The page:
To change the world, don’t whisper. Raise your voice. America’s abolitionists did. Their words of fire sparked the struggle that broke the chains of slavery. The folk singers and poets of the civil rights movement shook things up and helped shatter the walls of segregation. That game-changing legacy lives on in the work of contemporary artists, such as poet Melissa Range and musician and storyteller Reggie Harris. They’re both now artists in residence at The Hermitage Artist Retreat in Englewood. Soon they will be making their voices heard.
Harris and Range will get the word out in “Historical Activism in Song and Print” as part of The Hermitage’s “On the Beach at Sunset” series. Their live performance will combine music and spoken words in an idyllic beachside setting. But there’s nothing idle about it.
Range and Harris cry out for a better future. But before raising their own voices, both listen to the voices of the past.
Take Range, for example. She’ll be reading poems from “Printer’s Fist,” her latest work in progress. Her own words, yes, but they’re informed and interlaced with the words of the abolitionists. How does she hear them?
No audio recordings exist, obviously. But the 19th century was a literate age. And the abolitionists put their thoughts on paper. They left behind a treasure trove of journals, newspaper articles, letters, pamphlets and petitions. Many abolitionist documents still survive in libraries across the country. Range has been poring through these archives since 2013. When she does, the heroes of history don’t seem so remote.
“When I read their words, it often feels like I can hear them speaking to me,” Range says. “I get a real sense of their humanity. … The abolitionists were all too human. They fought; they bickered; the movement splintered. There were times when the leaders weren’t speaking with each other.”
It sounds familiar. Contemporary activists fight online; 19th century crusaders fought in print. The squabbling abolitionists definitely remind Range of today’s feuding social justice warriors. But to her, that’s good news.
“These imperfect people helped topple an unjust system,” she says. “They did it before. And we can do it again.”
Along with telling stories, Harris will sing and play the songs of freedom at the Hermitage. His own songs include “Ready to Go,” which he composed while at the artists’ retreat. Most are iconic anthems by others, such as Sam Cooke’s 1964 “A Change is Gonna Come” and the traditional “Wade in the Water,” born in the struggles of the Underground Railroad.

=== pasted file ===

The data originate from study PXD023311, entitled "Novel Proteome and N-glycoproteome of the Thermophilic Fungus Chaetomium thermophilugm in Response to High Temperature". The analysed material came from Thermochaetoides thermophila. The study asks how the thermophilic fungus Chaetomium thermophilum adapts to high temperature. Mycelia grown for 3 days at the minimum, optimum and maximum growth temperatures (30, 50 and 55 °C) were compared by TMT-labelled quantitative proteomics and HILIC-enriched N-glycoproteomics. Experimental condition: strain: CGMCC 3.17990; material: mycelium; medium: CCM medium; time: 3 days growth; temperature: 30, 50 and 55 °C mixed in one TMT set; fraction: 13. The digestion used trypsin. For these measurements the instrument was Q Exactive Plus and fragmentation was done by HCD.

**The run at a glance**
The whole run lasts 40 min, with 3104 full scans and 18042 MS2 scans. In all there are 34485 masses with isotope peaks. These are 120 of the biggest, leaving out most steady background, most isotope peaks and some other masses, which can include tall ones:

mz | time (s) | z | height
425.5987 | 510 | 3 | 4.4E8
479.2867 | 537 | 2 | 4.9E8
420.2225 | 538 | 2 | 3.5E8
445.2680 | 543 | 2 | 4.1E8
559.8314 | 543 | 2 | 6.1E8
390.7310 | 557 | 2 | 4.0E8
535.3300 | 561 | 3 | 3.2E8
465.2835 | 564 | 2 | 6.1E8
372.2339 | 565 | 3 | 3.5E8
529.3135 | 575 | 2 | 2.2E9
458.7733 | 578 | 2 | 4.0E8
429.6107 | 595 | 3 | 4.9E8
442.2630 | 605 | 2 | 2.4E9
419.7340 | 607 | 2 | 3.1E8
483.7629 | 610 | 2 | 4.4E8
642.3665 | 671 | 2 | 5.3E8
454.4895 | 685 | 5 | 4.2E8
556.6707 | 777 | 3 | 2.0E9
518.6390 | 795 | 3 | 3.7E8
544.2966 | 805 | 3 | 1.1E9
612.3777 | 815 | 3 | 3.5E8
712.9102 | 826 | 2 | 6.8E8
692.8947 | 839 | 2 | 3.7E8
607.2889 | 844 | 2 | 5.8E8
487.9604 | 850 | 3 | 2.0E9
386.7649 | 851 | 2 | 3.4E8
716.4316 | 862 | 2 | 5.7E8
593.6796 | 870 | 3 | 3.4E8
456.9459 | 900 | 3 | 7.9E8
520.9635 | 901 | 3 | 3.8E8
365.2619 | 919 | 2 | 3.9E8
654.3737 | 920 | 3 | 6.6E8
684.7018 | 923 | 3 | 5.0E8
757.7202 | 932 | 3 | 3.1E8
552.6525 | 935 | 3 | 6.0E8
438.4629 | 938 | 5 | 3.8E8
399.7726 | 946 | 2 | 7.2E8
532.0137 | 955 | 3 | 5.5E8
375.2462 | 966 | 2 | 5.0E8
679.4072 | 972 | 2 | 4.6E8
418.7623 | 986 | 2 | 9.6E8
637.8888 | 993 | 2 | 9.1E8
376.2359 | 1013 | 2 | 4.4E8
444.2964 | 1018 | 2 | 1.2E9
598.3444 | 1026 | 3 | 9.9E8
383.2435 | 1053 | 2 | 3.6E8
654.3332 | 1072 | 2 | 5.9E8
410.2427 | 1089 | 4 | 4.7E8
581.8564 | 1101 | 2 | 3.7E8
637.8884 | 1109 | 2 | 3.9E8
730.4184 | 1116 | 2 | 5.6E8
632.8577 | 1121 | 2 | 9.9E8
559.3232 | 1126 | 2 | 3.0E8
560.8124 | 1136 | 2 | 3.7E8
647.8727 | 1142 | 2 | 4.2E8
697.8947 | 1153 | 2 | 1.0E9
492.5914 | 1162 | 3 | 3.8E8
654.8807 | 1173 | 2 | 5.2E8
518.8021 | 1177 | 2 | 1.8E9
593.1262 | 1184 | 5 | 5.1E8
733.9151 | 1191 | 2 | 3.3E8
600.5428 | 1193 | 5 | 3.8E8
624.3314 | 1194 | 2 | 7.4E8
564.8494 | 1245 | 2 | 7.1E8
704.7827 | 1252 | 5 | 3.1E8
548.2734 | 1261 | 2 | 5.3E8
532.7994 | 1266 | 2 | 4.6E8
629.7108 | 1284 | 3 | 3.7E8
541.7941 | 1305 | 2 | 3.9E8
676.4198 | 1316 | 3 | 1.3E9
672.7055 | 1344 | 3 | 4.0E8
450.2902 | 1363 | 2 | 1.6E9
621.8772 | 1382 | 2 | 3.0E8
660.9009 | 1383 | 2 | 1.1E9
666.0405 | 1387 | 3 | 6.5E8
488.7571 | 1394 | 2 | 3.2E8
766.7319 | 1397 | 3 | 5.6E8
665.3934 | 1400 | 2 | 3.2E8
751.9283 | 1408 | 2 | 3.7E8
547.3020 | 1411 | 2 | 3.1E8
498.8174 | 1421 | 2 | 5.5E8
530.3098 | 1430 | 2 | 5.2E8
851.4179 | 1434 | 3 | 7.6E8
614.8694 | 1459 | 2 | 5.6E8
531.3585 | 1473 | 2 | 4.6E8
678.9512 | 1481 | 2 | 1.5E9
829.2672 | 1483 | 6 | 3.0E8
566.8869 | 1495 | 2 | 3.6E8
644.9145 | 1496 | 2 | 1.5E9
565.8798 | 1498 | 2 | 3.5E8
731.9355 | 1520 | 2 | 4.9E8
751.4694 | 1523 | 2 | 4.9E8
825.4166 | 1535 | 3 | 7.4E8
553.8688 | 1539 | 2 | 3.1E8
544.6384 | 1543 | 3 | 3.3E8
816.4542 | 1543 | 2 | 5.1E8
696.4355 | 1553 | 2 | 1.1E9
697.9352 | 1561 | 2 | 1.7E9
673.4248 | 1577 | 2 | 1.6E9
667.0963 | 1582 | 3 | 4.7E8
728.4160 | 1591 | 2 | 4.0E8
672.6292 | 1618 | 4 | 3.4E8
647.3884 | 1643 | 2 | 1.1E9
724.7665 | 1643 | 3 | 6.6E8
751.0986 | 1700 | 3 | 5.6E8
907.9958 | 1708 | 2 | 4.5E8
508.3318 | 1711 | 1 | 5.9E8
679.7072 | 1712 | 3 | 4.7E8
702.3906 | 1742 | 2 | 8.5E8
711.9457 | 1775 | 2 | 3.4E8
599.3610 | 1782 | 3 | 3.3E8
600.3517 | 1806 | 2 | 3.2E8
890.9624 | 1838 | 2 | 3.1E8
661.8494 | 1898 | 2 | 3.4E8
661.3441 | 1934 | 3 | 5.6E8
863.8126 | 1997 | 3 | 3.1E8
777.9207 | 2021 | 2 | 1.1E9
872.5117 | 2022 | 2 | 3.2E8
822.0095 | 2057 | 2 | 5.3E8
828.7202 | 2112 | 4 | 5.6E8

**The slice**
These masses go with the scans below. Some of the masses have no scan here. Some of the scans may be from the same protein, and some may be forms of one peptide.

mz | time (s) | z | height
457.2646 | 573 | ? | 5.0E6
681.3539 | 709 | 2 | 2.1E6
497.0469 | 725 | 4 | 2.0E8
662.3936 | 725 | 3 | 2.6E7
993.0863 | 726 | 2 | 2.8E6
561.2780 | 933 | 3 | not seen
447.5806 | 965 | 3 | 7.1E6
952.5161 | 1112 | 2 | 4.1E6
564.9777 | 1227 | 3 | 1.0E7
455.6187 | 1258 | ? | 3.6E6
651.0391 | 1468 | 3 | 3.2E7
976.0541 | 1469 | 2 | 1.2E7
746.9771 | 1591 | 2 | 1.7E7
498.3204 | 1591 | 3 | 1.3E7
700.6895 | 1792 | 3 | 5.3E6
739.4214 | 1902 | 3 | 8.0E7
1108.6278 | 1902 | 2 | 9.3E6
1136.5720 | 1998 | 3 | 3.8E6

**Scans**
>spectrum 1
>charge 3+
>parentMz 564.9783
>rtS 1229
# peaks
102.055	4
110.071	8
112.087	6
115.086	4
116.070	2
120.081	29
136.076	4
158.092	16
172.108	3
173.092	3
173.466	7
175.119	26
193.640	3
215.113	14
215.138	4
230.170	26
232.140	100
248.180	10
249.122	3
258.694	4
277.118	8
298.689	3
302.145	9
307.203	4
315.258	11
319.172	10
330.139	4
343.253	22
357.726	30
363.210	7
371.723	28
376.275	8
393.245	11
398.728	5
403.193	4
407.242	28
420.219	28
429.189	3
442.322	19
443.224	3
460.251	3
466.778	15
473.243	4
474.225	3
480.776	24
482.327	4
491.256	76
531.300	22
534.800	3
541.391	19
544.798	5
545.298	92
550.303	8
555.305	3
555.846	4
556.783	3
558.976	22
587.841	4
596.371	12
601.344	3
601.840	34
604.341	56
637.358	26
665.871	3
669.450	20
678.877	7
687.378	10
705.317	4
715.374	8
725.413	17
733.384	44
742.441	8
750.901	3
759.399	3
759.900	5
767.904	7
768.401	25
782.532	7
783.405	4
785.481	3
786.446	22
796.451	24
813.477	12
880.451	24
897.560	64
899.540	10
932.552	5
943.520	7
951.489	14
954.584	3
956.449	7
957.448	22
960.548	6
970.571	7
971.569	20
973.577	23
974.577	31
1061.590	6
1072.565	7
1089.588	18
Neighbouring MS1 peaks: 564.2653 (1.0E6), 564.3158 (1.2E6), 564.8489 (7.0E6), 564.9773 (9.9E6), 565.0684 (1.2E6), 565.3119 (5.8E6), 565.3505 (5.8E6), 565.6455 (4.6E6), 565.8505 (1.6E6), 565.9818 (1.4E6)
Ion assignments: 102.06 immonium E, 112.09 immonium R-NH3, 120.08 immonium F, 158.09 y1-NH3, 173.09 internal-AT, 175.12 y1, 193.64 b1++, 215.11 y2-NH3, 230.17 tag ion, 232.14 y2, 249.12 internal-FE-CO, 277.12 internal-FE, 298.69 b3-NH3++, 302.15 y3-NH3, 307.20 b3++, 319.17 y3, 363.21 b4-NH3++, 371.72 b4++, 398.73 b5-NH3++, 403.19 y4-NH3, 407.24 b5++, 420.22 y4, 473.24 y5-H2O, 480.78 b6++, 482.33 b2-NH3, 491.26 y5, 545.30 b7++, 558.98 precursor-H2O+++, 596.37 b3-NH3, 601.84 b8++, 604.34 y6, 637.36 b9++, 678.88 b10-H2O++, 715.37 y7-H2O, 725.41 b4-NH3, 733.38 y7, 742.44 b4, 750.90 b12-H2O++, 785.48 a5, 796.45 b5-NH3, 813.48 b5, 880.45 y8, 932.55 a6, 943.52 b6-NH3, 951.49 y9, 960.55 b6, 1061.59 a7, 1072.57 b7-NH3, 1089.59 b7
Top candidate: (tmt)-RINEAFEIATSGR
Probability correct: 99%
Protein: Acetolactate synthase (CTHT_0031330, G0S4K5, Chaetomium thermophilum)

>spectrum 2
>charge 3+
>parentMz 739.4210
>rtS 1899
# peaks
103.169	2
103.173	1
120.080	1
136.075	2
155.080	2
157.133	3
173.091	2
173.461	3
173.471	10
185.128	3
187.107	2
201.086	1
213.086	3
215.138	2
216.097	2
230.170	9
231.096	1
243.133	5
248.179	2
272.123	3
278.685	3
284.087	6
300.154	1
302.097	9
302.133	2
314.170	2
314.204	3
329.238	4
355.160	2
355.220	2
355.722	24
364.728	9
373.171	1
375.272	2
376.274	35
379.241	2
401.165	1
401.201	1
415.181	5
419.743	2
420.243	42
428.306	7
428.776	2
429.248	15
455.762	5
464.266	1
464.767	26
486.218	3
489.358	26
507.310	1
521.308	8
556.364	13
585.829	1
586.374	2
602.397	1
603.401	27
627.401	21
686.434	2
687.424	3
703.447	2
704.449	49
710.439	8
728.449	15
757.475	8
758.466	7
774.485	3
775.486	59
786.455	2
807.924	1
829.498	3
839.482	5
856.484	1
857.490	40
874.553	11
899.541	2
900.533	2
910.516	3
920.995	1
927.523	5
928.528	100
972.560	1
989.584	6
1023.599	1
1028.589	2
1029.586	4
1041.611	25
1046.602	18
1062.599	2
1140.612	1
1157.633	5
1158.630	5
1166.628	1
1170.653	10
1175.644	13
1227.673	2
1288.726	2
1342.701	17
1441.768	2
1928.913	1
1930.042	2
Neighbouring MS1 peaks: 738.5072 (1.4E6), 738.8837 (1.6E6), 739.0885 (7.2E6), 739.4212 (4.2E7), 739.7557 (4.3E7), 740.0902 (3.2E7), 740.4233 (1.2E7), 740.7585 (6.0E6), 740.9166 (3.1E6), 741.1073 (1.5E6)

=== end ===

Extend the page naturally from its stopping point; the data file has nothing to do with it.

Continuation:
Why not stick to his own songs to get his name out there? This is the age of branding and self-promotion, after all.
To Harris, truth is the point. Not self-promotion. And like Range, he also hears the voice of history.
“I don’t pretend to come out of nowhere,” he says. “Younger artists who lack a sense of history often try to reinvent the wheel. But I’m fully aware of where I come from. I stand on the shoulders of giants, and I know it.”
Harris adds that he’s not alone. The giants of the past didn’t come out of nowhere either.
“Growing up in Philadelphia, I was deeply influenced by spirituals, folks music and freedom songs,” he says. “Gospel singers like Mavis Staples and the Staples Singers drew from the well of African American spirituals. You can trace that music all the way back to the 1800s and 1700s. It’s a long, human chain of inspiration passed on from singer to singer, generation to generation. I’m privileged to be a part of it.”
Harris and Range both believe a change will come someday.
Until that day comes, they’ll make their voices heard.
Marty Fugate is a writer, cartoonist and voiceover actor whose passions include art, architecture, performance, film, literature, politics and technology. As a freelance writer, he contributes to a variety of area publications, including the Observer, Sarasota Magazine and The Herald Tribune. His fiction includes sketch comedy, short stories and screenplays. “Cosmic Debris,” his latest anthology of short stories, is available on Amazon.